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EU consumers will be empowered to make healthier breakfast choices, thanks to S&Ds


31 Jan 2024


Health & Consumers
Last night, the European Parliament and the EU Council reached an agreement on the revised "Breakfast Directives". The revision will bring clearer labelling for honey, fruit juices and jam to European consumers.
A key accomplishment of the S&D Group in these negotiations is the establishment of a traceability system in the honey supply chain. This system will enable consumers to monitor the origin of honey products through transparent information and labelling. It will also contribute to greater accountability in the honey market, by limiting fraud and illegal trade.
Moreover, responding to the growing consumer preference for reduced sugar content in fruit juices, the revised directives will now mandate the labelling of sugar contained naturally in fruit by avoiding misleading marketing messages, since some juices can be very sweet despite the absence of added sugar. The S&Ds have also taken measures to ensure that new techniques, which remove naturally occurring sugars in fruit juices, jams, jellies or milk, should not lead to the use of potentially carcinogenic sweeteners such as aspartame.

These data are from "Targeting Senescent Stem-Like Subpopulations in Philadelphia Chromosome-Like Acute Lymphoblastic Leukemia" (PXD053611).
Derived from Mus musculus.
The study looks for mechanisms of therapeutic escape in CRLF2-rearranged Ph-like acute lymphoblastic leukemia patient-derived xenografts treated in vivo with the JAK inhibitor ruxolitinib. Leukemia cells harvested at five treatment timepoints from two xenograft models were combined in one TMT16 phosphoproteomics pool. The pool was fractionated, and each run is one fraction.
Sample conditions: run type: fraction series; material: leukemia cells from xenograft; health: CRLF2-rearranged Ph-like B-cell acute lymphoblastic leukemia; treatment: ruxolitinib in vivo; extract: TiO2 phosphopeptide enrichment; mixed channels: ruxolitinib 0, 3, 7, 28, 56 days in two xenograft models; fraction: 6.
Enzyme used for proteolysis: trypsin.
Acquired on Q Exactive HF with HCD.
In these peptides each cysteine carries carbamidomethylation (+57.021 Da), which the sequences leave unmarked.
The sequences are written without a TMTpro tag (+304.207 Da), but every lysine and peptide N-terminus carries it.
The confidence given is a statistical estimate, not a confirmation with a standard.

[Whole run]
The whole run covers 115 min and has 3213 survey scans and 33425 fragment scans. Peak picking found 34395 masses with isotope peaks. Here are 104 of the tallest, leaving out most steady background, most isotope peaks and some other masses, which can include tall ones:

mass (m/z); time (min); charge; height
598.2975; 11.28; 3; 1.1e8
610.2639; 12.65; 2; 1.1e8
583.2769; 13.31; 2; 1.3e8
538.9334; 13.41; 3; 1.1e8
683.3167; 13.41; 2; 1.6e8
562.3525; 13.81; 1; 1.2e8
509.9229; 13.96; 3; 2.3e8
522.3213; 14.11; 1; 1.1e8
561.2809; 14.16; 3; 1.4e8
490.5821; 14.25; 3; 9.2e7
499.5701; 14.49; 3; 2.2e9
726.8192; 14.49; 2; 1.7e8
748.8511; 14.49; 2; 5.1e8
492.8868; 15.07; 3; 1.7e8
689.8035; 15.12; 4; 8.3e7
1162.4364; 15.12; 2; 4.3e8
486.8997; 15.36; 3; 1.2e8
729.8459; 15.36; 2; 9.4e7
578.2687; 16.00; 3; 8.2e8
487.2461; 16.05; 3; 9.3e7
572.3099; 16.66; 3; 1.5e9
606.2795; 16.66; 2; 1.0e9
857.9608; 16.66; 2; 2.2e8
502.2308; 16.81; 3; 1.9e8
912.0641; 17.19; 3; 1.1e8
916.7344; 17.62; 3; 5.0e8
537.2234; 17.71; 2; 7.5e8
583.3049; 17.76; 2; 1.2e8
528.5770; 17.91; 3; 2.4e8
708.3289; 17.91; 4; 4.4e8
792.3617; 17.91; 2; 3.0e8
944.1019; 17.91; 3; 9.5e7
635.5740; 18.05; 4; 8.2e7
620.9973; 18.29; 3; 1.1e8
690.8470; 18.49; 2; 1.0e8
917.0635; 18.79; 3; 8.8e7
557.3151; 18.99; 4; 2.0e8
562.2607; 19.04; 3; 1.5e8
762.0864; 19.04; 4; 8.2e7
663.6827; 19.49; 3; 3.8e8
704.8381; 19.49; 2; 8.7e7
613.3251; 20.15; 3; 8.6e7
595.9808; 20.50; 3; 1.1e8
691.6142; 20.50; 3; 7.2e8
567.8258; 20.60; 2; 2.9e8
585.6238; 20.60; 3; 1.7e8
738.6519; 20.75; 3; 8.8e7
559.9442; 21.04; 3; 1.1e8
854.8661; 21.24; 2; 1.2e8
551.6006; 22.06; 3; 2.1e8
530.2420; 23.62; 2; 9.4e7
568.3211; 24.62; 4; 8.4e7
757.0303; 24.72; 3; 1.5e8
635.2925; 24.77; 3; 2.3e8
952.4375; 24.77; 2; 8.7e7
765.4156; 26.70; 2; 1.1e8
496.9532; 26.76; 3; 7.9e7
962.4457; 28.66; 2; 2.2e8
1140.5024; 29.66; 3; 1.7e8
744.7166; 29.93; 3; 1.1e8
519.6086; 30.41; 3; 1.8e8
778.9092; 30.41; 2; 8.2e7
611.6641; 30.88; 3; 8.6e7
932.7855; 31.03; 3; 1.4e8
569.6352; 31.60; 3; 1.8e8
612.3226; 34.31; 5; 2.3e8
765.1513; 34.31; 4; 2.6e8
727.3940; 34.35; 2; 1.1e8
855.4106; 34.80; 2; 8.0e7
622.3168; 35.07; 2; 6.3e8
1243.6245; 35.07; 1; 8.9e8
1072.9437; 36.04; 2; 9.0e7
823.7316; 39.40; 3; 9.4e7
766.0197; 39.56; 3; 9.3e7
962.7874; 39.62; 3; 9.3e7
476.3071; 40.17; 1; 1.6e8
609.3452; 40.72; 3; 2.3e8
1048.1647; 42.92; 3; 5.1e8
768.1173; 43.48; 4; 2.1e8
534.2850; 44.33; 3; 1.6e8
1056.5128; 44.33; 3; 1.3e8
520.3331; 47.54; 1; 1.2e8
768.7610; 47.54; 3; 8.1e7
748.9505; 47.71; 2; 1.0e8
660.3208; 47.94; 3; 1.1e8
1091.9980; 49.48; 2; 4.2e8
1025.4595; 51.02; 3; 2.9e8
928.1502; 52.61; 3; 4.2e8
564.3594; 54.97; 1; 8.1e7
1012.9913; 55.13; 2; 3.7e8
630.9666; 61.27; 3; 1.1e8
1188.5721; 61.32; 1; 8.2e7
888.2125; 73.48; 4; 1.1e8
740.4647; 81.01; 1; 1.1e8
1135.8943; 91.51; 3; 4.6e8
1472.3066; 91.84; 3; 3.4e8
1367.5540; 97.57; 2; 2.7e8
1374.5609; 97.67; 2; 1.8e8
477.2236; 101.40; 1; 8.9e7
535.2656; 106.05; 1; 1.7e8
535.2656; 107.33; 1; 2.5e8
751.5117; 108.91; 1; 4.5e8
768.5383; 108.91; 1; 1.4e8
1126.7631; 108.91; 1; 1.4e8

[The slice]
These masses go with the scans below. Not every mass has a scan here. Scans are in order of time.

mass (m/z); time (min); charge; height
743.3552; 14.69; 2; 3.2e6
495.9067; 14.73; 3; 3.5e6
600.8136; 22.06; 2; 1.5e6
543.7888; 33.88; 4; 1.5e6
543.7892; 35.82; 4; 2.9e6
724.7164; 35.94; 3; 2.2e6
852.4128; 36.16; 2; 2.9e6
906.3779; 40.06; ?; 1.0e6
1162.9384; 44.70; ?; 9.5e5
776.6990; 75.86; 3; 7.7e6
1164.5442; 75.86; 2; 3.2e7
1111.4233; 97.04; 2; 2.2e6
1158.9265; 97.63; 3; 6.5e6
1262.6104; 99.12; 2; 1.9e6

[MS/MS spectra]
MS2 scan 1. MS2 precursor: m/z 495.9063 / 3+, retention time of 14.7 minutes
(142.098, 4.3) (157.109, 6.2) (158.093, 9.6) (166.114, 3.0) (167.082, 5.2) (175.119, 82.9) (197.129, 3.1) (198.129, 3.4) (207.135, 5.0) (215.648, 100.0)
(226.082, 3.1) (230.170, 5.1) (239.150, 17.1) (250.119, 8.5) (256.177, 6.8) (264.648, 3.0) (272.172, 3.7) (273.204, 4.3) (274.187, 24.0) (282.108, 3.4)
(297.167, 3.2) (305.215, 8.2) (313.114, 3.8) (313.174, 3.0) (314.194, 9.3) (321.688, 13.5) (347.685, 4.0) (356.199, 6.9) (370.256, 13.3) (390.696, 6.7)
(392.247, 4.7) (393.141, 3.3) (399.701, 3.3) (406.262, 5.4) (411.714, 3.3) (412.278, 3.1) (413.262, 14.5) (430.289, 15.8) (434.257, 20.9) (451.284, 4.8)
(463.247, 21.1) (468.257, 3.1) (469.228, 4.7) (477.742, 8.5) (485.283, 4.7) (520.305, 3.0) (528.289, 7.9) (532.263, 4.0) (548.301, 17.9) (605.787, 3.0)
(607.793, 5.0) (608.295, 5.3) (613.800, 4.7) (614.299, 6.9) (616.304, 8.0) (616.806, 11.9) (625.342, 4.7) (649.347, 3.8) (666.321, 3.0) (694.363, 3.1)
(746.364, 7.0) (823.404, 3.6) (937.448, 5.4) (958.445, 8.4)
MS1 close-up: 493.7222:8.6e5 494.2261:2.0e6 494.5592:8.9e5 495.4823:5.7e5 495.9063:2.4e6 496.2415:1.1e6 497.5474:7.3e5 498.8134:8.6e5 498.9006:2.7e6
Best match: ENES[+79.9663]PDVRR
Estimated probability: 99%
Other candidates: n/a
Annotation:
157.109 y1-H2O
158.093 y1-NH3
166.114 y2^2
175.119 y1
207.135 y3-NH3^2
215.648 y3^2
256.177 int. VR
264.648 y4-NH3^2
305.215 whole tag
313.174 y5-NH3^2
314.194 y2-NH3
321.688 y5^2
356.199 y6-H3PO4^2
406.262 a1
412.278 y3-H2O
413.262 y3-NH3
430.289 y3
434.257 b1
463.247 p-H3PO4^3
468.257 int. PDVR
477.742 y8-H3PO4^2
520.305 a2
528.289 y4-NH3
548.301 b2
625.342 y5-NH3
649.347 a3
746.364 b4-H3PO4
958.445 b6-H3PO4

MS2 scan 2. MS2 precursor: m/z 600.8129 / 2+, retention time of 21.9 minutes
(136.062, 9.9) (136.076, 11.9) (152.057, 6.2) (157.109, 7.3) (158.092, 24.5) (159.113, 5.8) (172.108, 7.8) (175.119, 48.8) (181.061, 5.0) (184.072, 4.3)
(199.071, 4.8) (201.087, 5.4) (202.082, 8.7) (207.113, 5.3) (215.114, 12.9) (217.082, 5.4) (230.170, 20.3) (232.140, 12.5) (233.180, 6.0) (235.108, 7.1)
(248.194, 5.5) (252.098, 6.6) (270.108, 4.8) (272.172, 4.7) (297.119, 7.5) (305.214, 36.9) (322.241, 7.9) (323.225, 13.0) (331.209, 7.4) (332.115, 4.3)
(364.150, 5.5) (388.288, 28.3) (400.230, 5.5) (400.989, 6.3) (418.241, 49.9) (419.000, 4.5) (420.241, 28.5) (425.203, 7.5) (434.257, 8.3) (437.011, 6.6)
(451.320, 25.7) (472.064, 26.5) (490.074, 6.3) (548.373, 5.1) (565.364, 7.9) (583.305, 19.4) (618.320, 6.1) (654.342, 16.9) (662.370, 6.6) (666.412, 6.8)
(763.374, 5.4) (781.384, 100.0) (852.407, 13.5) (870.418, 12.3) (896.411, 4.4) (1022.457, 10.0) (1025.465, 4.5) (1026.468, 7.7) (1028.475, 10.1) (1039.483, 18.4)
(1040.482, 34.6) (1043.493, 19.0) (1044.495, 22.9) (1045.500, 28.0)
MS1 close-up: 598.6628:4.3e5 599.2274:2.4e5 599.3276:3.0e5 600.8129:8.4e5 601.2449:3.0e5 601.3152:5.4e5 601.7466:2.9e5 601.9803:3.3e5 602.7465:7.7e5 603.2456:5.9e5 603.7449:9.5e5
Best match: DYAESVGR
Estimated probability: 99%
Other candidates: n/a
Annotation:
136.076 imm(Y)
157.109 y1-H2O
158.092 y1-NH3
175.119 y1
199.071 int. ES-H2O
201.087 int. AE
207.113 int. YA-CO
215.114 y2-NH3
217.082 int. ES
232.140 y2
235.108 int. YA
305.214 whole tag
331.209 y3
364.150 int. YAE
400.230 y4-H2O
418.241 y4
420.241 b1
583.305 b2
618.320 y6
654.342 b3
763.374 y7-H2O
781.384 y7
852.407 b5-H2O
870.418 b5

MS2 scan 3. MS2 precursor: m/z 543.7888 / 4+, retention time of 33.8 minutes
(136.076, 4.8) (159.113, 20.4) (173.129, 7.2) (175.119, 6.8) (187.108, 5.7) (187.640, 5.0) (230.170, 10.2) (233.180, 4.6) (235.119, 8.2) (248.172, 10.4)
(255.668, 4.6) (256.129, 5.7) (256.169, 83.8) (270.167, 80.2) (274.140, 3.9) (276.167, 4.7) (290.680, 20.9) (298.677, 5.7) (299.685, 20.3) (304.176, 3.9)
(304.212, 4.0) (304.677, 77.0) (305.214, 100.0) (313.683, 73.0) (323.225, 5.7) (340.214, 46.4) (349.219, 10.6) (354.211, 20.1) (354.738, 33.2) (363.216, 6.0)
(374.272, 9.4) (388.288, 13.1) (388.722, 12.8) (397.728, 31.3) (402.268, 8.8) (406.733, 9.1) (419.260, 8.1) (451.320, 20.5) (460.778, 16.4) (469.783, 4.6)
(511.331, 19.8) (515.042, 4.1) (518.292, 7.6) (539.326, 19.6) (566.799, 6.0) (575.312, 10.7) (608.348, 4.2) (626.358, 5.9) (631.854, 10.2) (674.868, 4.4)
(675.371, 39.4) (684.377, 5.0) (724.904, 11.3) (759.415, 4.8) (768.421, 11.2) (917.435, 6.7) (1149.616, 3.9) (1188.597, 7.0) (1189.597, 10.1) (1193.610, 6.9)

Sidl Günther, S&D negotiator on the revision of the "Breakfast Directives", said:
“Consumers deserve to have clear and accurate information about the products they consume. The traceability system in the honey supply chain and mandatory sugar content labelling will empower European consumers to make informed decisions for a healthier lifestyle.
“I believe that the outcome of these negotiations will not only benefit consumers, but will also create a more supportive environment for EU bee keepers. Today, consumers have little to no knowledge about the country of origin of the honey they eat. With these revamped directives, this will no longer be the case. Ensuring honey traceability is also an efficient way to fight fraud and illegal trade.
“On behalf of the S&D Group, we also raised the issue of aspartame and its new classification as potentially carcinogenic to humans. We have asked the European Food Safety Authority to conduct a reassessment of the effects of aspartame on human health by the end of this year.”